THE AGENT. Marriage, my young friends, is an iniquitous arrangement devised by the Devil himself for driving all the love out of the hearts of lovers. They start out as much in love with each other as you two are today, and they end by being as sick of the sight of each other as you two will be five years hence if I don't find a way of saving you alive out of the Devil's own trap. It's not lack of love that's the trouble with marriage—it's marriage itself. And when I say marriage, I don't mean promising to love, honour, and obey, for richer, for poorer, in sickness and in health till death do you part—that's only human nature to wish and to attempt. And it might be done if it weren't for the iniquitous arrangement of marriage.

GEORGE. (puzzled) But what is the iniquitous arrangement?

THE AGENT. Ah, that's the trouble! If I tell you, you won't believe me. You'll go ahead and try it out, and find out what all the unhappy ones have found out before you. Listen to me, my children. Did you ever go on a picnic? (He looks from one to the other—they stand astonished and silent.) Of course you have. Every one has. There is an instinct in us which makes us go back to the ways of our savage ancestors—to gather about a fire in the forest, to cook meat on a pointed stick, and eat it with our fingers. But how many books would you write, young man, if you had to go back to the campfire every day for your lunch? And how many new dances would you invent if you lived eternally in the picnic stage of civilization? No! the picnic is incompatible with everyday living. As incompatible as marriage.



THE AGENT. Marriage is the nest-building instinct, turned by the Devil himself into an institution to hold the human soul in chains. The whole story of marriage is told in the old riddle: "Why do birds in their nests agree? Because if they don't, they'll fall out." That's it. Marriage is a nest so small that there is no room in it for disagreement. Now it may be all right for birds to agree, but human beings are not built that way. They disagree, and home becomes a little hell. Or else they do agree, at the expense of the soul's freedom stifled in one or both.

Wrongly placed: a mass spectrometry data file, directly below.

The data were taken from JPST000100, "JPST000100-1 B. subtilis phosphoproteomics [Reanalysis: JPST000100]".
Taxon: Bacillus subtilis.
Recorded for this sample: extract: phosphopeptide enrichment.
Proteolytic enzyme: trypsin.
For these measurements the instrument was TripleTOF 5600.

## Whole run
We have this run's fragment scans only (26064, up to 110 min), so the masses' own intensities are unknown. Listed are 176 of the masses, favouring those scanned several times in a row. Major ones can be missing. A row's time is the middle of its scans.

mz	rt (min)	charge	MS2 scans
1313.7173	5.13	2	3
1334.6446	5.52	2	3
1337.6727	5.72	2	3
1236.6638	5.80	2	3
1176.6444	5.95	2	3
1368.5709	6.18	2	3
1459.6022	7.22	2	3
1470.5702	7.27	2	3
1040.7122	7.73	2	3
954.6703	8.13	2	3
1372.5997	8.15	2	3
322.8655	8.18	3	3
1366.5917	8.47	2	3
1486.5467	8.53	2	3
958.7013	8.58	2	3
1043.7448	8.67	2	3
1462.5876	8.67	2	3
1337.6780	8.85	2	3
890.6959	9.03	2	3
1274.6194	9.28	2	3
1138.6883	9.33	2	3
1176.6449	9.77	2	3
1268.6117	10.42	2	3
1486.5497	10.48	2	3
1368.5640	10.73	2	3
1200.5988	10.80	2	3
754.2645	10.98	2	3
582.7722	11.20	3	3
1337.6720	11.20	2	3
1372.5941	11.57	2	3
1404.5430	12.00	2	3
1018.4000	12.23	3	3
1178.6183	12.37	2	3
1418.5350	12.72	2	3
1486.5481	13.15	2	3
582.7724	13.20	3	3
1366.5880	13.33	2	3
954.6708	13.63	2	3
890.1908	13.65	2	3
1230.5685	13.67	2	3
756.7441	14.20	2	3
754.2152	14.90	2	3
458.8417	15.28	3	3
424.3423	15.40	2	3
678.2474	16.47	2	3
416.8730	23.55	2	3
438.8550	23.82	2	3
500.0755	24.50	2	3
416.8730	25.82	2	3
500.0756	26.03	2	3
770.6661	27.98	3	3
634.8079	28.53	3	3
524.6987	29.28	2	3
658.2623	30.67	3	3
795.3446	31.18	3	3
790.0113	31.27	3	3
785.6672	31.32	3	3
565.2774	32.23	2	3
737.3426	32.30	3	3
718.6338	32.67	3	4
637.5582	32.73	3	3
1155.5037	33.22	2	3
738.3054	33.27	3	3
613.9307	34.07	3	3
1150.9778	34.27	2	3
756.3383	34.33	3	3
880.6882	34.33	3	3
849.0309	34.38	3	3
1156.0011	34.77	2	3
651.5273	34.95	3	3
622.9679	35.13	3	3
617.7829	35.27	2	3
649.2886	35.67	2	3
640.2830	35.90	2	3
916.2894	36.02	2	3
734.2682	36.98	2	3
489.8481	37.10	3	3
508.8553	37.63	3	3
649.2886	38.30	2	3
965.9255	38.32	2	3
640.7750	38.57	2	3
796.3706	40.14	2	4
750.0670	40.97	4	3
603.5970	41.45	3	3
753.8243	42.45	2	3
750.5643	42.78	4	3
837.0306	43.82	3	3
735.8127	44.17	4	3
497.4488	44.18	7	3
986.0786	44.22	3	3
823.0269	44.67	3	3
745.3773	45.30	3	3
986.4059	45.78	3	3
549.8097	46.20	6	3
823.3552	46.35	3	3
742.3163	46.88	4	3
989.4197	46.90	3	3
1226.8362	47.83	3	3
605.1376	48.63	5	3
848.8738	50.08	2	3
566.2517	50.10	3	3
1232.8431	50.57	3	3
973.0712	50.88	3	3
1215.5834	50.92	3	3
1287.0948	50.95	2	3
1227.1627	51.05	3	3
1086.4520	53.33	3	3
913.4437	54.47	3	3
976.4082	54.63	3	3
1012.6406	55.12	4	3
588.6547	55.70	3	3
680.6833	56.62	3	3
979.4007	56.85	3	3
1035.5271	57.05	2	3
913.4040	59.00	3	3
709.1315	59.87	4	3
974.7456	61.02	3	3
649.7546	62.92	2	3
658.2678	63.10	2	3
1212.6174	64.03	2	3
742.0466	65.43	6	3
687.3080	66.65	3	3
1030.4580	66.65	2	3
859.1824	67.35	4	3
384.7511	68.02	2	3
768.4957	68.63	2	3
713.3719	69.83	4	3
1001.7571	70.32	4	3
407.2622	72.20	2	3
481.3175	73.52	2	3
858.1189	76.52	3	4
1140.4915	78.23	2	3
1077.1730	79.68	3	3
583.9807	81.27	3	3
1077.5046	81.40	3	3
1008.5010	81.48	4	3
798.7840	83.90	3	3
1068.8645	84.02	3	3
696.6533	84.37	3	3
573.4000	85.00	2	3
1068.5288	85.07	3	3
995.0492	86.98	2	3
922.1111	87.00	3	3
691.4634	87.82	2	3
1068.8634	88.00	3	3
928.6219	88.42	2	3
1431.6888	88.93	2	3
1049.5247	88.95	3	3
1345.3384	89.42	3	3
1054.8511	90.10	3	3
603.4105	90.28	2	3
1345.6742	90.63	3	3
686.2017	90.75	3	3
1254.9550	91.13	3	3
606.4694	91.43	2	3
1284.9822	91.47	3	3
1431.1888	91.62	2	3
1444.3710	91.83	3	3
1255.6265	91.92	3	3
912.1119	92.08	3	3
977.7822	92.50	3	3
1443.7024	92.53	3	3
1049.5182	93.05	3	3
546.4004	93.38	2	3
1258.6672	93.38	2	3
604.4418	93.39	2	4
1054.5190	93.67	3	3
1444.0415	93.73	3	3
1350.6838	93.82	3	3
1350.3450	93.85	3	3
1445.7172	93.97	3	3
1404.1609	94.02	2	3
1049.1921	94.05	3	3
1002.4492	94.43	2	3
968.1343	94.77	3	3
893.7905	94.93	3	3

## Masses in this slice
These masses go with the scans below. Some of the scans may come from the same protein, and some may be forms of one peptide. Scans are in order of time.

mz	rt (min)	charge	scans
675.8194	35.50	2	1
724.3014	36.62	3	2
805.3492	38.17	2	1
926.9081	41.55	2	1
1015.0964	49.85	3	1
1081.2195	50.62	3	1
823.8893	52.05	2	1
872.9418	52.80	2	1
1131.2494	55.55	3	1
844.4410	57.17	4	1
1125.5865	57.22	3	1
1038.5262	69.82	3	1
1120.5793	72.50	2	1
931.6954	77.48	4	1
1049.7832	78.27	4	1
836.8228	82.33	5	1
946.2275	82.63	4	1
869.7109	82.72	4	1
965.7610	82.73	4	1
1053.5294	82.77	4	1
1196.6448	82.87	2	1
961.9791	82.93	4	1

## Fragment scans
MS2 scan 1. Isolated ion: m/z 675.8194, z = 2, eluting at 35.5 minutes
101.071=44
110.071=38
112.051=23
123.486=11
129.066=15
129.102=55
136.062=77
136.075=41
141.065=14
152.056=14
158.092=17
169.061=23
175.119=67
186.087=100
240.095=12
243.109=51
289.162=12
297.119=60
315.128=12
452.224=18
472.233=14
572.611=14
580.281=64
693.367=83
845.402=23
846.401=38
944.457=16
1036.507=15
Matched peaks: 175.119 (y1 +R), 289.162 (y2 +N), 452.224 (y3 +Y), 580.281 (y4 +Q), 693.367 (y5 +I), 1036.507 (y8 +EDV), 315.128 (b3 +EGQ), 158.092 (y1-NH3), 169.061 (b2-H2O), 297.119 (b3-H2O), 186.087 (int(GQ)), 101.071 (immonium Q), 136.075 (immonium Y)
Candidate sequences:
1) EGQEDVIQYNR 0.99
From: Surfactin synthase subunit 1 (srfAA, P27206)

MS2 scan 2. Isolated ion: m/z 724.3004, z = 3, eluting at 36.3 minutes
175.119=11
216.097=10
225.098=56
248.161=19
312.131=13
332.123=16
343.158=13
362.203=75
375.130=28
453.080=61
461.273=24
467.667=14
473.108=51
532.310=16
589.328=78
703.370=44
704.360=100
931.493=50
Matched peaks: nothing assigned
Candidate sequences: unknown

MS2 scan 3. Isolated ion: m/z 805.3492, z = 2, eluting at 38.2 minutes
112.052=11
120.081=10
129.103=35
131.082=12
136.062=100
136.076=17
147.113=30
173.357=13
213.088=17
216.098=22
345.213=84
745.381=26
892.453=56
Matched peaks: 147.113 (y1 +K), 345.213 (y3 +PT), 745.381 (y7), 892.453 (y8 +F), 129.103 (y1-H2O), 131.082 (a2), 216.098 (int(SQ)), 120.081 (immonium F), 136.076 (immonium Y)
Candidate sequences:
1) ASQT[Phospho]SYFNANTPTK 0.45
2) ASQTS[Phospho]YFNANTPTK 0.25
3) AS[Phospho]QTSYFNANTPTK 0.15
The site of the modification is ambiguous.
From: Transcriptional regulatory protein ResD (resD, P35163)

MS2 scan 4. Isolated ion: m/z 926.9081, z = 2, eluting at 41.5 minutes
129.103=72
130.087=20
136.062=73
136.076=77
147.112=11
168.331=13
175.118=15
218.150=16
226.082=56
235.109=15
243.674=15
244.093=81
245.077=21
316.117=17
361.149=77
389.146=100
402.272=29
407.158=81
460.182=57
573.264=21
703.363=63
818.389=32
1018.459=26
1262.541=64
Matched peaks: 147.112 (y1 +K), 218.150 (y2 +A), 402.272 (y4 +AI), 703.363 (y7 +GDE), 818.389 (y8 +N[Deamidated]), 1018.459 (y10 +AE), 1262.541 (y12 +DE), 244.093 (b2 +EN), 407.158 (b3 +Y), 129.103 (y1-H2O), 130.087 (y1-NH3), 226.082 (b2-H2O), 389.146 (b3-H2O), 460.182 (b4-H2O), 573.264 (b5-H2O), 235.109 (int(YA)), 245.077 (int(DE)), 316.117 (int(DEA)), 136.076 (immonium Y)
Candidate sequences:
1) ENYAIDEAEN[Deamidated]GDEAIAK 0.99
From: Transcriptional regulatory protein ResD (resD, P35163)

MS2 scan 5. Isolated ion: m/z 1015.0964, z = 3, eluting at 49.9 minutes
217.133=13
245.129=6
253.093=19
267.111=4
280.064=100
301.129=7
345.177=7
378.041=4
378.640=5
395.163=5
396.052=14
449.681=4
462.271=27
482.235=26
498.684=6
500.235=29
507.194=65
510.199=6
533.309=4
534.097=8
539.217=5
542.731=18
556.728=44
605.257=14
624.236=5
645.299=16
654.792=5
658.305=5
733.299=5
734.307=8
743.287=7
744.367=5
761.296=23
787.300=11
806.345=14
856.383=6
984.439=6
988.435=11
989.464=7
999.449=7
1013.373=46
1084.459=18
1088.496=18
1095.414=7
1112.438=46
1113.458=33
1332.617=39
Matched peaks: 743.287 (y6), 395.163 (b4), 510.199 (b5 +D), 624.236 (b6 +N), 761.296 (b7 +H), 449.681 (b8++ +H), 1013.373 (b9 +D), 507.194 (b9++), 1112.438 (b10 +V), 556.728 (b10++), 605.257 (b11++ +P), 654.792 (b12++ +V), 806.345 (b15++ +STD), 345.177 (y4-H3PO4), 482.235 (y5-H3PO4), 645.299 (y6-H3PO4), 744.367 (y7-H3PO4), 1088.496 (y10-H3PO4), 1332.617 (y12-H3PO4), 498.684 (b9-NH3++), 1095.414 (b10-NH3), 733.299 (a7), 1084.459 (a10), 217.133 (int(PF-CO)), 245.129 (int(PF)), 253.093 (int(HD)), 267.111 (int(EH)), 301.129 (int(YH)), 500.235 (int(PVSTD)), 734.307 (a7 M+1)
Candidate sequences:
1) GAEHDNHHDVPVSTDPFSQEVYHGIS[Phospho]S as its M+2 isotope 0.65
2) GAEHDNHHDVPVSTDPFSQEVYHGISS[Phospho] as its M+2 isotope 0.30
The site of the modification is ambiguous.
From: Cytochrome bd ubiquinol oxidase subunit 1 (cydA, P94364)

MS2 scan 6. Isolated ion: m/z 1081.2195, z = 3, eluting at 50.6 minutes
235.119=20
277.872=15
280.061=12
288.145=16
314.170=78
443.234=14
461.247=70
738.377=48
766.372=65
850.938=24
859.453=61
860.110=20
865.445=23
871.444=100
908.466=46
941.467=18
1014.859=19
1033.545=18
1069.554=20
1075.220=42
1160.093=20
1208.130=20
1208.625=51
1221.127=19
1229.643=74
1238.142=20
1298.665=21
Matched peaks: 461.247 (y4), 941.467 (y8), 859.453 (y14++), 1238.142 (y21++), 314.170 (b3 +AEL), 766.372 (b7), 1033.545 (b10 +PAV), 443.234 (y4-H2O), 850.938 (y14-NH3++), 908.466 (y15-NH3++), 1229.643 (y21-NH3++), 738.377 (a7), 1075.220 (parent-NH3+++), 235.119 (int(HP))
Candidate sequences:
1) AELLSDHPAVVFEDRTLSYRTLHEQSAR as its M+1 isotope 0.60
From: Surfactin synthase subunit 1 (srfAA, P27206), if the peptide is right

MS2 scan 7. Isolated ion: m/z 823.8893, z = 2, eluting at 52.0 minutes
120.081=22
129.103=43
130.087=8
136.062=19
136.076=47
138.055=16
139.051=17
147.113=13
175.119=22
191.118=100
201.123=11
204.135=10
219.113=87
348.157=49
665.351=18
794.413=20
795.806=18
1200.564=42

HELEN. Yes, but tell me—


THE AGENT. Yet there is the nest-building instinct. You feel it, both of you. If you don't now, you will as soon as you are married. If you are fools, you will try to live all your lives in a love-nest; and you will imprison your souls within it, and the Devil will laugh.

HELEN. (to George) I am beginning to be afraid of him.

GEORGE. So am I.

THE AGENT. If you are wise, you will build yourselves a little nest secretly in the woods, away from civilization, and you will run away together to that nest whenever you are in the mood. A nest so small that it will hold only two beings and one thought—the thought of love. And then you will come back refreshed to civilization, where every soul is different from every other soul—you will let each other alone, forget each other, and do your own work in peace. Do you understand?

HELEN. He means we should occupy separate sides of the house, I think.